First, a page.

Message #209

Date:	Wed, 01 Jul 1998 21:52:00
Subject: Human Remains/Protected Wildlife Dealer Sentenced

[ AzTeC / SWA SASIG ] :

From: Teresa Paglione

ya'll may have already seen this, but if not, here... 

Date: Fri, 26 Jun 1998 17:28:12 -0500
Seller of Native American Human Remains,
Protected Wildlife

For immediate release June 26, 1998

For further information, contact
Ed Grace 516/825-3950 x232
Diana Weaver 413/253-8329
Terri Edwards 413-253-8327

Seller of Native American Human Remains, Protected
Wildlife, Nets Jail Sentence, Fine

The owner of a wildlife specialty store in New York
City yesterday received the maximum 12-month sentence
allowed under the 1990 Native American Grave Protection
and Repatriation Act in what is believed to be the
first jail time penalty imposed under the Act. William
Stevens, age 49, will serve concurrent sentences for
violating the Migratory Bird Treaty Act, the
Endangered Species Act and the Convention in the
International Trade of Endangered Species, according
to U.S. Fish and Wildlife Service Special Agent Edward
Grace of Valley Stream, N.Y. U.S. Federal Court Judge
David Trager sentenced Stevens to a total of 16 months
in federal prison, a fine of $20,000 and nearly $9,000
in restitution for trafficking in Native American human
remains and endangered wildlife. "We hope this sentence
sends a message that illegal traffic in Native American
remains and in endangered wildlife will not be
tolerated," Grace said. Stevens, owner of Evolution
Natural History in SOHO, pleaded guilty in March, Grace
said, to conspiring to sell skulls, skull fragments and
bones from Native Americans. Grace said searches of
Stevens' store and interviews revealed that he planned
to sell or had already sold the remains of at least 20
Native Americans, the largest number of remains
involved in such illegal activity. Individual skulls
and bone fragments were priced from $200 to $1,400
each. This is only the third successful prosecution
for trafficking in Native American remains in the
country, and the first by the Service. Stevens also
smuggled endangered gorilla and babirusa (wild boar)
skulls into the United States, and he conspired to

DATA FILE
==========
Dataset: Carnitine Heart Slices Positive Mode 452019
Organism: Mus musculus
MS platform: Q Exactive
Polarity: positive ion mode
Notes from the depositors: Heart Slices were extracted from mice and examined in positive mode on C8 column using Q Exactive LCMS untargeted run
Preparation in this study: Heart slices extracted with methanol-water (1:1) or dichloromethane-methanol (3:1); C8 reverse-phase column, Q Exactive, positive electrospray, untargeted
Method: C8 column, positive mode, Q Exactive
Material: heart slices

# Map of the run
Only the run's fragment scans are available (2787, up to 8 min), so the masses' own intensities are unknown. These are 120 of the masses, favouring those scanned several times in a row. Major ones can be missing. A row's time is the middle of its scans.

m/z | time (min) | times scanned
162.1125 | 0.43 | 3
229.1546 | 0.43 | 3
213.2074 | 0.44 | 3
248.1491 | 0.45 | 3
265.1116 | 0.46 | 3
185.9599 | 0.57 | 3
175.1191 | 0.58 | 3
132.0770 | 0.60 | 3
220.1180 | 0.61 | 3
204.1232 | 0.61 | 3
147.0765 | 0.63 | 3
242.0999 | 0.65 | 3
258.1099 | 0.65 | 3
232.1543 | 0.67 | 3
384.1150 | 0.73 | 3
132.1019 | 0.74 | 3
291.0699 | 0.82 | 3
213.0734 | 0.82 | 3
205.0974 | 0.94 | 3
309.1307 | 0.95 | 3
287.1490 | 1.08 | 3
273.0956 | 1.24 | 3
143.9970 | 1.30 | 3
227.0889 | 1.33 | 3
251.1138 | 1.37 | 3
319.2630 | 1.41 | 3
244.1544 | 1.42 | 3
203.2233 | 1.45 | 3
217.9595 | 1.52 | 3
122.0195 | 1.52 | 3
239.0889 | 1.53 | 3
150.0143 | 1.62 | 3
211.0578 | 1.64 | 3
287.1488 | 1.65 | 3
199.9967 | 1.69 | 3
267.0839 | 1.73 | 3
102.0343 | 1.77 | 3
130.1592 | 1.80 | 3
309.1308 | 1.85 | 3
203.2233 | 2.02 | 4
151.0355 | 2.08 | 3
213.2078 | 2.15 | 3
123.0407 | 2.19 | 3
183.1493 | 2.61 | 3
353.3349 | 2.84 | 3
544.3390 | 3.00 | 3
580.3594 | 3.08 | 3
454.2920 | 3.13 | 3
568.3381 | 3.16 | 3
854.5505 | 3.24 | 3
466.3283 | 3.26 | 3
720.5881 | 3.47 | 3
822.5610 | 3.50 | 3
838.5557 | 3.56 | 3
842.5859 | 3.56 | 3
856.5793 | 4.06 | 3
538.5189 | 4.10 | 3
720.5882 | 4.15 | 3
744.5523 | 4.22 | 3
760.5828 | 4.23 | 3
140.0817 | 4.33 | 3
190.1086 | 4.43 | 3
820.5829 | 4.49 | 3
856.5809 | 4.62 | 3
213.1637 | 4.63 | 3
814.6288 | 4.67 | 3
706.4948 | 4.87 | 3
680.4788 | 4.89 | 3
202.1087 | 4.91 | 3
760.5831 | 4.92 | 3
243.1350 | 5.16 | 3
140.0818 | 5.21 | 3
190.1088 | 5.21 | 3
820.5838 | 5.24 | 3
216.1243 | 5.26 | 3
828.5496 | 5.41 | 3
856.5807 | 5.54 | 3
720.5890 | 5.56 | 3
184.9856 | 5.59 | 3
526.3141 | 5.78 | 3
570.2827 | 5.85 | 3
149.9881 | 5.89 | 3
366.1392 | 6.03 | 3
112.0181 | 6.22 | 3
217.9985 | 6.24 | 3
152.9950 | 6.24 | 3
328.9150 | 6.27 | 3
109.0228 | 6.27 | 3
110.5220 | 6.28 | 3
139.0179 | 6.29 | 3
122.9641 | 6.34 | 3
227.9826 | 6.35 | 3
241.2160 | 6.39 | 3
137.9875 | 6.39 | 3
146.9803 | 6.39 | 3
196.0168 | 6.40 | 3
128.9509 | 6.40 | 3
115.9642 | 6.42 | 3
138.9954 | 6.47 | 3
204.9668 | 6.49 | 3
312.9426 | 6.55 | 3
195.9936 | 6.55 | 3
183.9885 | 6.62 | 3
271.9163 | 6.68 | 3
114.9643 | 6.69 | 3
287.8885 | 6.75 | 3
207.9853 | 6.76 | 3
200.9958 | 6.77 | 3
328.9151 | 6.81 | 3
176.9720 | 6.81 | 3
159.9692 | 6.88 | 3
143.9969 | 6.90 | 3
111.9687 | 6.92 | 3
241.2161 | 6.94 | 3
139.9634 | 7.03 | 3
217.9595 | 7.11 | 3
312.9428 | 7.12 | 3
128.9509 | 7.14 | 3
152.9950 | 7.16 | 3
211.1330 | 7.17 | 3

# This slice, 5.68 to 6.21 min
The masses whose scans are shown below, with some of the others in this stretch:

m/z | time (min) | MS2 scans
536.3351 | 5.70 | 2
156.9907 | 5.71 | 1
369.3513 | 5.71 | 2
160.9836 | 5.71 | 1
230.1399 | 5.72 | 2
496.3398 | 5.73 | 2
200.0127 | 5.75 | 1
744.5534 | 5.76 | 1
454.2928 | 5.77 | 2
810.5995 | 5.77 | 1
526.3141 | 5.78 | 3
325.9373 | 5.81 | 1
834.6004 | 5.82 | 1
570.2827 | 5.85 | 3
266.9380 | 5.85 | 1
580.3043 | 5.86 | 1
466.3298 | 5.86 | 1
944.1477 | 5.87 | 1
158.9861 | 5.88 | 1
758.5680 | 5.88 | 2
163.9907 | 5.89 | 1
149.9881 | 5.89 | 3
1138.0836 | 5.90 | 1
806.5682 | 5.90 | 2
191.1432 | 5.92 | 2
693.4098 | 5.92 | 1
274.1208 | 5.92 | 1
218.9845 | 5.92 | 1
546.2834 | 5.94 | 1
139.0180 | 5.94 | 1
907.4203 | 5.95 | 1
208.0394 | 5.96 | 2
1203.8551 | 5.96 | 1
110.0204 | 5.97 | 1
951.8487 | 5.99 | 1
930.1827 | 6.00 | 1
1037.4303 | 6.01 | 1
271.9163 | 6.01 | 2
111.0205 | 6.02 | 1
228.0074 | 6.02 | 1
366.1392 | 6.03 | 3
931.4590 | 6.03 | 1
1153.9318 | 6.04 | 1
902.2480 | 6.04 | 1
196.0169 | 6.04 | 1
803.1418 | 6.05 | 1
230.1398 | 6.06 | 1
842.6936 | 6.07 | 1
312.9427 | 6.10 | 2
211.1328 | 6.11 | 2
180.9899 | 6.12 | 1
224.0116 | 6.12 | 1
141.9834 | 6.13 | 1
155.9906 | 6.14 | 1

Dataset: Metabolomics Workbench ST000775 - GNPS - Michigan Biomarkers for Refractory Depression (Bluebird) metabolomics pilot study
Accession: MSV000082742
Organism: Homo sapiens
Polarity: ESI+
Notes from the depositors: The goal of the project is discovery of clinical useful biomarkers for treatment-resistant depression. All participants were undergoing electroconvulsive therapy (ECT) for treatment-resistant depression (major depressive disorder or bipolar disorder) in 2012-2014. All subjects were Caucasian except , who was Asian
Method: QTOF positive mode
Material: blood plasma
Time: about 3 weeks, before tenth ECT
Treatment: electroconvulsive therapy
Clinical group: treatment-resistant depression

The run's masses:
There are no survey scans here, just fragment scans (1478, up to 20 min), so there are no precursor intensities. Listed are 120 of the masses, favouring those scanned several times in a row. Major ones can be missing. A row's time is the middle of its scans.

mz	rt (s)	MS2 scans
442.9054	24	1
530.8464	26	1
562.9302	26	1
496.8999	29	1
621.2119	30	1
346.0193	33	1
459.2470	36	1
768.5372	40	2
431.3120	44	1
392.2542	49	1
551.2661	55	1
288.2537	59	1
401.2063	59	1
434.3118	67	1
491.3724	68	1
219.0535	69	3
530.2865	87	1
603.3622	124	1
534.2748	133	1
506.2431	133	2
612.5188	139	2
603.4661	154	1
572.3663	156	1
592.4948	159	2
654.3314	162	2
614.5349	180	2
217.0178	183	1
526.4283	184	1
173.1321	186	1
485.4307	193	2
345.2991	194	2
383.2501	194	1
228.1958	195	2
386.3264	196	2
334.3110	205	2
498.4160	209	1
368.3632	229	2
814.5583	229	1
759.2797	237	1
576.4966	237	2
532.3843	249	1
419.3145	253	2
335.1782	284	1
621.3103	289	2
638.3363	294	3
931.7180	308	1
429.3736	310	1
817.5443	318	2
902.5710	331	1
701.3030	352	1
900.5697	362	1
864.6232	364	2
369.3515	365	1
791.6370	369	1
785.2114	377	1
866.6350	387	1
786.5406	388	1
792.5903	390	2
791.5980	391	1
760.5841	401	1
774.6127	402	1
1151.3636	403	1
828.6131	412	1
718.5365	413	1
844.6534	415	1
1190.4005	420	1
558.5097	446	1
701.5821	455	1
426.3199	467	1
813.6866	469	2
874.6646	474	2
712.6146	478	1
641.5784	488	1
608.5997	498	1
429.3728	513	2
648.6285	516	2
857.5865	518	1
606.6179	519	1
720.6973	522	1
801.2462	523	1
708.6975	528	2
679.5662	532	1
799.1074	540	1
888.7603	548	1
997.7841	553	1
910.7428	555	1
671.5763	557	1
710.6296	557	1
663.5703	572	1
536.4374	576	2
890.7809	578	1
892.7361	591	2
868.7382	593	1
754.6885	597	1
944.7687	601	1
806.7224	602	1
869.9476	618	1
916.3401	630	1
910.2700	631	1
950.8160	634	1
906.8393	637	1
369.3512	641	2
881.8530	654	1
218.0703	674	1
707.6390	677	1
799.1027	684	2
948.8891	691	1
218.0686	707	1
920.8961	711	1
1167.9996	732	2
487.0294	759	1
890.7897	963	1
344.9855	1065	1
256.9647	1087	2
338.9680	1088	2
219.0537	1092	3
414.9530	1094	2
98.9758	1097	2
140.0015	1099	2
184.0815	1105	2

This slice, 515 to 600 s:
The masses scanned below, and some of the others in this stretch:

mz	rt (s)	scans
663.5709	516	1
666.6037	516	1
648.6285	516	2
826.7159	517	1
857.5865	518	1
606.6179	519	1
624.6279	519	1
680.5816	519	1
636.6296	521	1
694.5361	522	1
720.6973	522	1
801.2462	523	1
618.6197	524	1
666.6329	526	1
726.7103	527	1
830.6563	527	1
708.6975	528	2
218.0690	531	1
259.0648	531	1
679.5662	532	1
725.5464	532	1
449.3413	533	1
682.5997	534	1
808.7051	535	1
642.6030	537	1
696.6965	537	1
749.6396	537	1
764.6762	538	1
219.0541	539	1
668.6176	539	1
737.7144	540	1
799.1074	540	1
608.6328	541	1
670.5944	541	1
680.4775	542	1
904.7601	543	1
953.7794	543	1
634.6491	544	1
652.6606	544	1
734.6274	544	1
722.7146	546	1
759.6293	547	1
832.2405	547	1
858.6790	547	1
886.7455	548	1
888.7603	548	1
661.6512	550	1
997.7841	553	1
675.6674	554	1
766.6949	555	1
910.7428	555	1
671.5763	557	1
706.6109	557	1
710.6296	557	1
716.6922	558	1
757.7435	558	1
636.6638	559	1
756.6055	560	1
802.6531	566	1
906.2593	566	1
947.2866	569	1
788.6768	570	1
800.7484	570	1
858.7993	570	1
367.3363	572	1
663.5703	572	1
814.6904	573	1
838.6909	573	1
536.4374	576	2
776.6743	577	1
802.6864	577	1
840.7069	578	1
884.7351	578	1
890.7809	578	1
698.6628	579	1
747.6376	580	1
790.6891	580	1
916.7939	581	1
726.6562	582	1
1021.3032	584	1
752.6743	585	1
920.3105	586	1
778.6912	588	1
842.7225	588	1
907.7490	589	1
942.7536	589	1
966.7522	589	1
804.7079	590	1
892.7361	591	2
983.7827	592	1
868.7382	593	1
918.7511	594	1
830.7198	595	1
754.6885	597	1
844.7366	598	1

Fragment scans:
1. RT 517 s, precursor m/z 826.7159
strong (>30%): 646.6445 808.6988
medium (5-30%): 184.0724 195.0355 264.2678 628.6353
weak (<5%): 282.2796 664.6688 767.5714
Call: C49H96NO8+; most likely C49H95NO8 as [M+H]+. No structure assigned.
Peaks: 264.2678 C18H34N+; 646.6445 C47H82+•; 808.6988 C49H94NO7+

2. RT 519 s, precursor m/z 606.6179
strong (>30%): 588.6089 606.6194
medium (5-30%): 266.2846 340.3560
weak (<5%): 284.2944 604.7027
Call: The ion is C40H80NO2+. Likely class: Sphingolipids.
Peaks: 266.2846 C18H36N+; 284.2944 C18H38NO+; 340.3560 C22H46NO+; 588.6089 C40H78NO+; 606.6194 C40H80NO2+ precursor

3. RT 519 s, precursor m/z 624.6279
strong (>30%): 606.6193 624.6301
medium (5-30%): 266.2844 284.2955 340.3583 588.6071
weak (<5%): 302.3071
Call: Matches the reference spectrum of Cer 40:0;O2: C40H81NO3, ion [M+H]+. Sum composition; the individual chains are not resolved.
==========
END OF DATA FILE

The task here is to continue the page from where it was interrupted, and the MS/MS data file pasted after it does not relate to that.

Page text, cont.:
sell protected bald eagle skulls and parts. Wildlife
law enforcement officers seized wildlife items
protected by the federal government and the State of
New York valued at more than $74,000. "The confiscated
items include a tiger rug, gorilla feet ashtrays, a
chimpanzee skeleton, an elephant foot stool, a gibbon
arm, a stuffed pangolin (anteater) and wood turtle
shells," according to Grace. "All of these species are
struggling to survive, and the sale of products made
from them only encourages illegal killing." "Illegal
wildlife trafficking is one of the major causes of
worldwide wildlife loss.  In monetary gain, the $2
billion to $3.5 billion a year industry exceeds illegal
arms dealing and is surpassed only by drug smuggling,"
Grace said. Law enforcement officers also recovered
four Native American skulls, several skull fragments,
two bald eagle skulls, a chimpanzee skull, a mountain
lion skull, and a gibbon carcass at a Long Island
residence of an individual supplying items to Stevens.
Grace explained that the human skulls were taken from
Native American burial sites in Florida and Missouri
from the Peoria and Seminole tribes. The eight-month
investigation began in April 1997 after Service
wildlife agents and U.S. Customs inspectors at New
York's John F. Kennedy International Airport
discovered stuffed Indian cobras in a box addressed
by Stevens and mailed from Thailand. The package
lacked the required permits. According to Grace, an
undercover visit to Stevens' store revealed other
violations. In July last year, wildlife agents
intercepted a second package at JFK Airport
containing skulls of endangered animals. Stevens had
mailed the box, labeled as clothing, from France to one
of his employees, Grace said. A third shipment
addressed to the store was inspected by wildlife
agents last September at JFK Airport. It contained 100
golden birdwing butterflies, which requires a permit.
They were falsely labeled as a non-protected species
before the shipment was exported from Thailand. The
investigation was conducted by the Service and the New
York Department of Environmental Conservation with
assistance from the U.S. Customs Service and the
National Park Service. The case was successfully
prosecuted by Assistant U.S. Attorney Ilene Jaroslaw of
the U.S. Attorney's Office in the Eastern District of
New York and the New York State Attorney General's Office.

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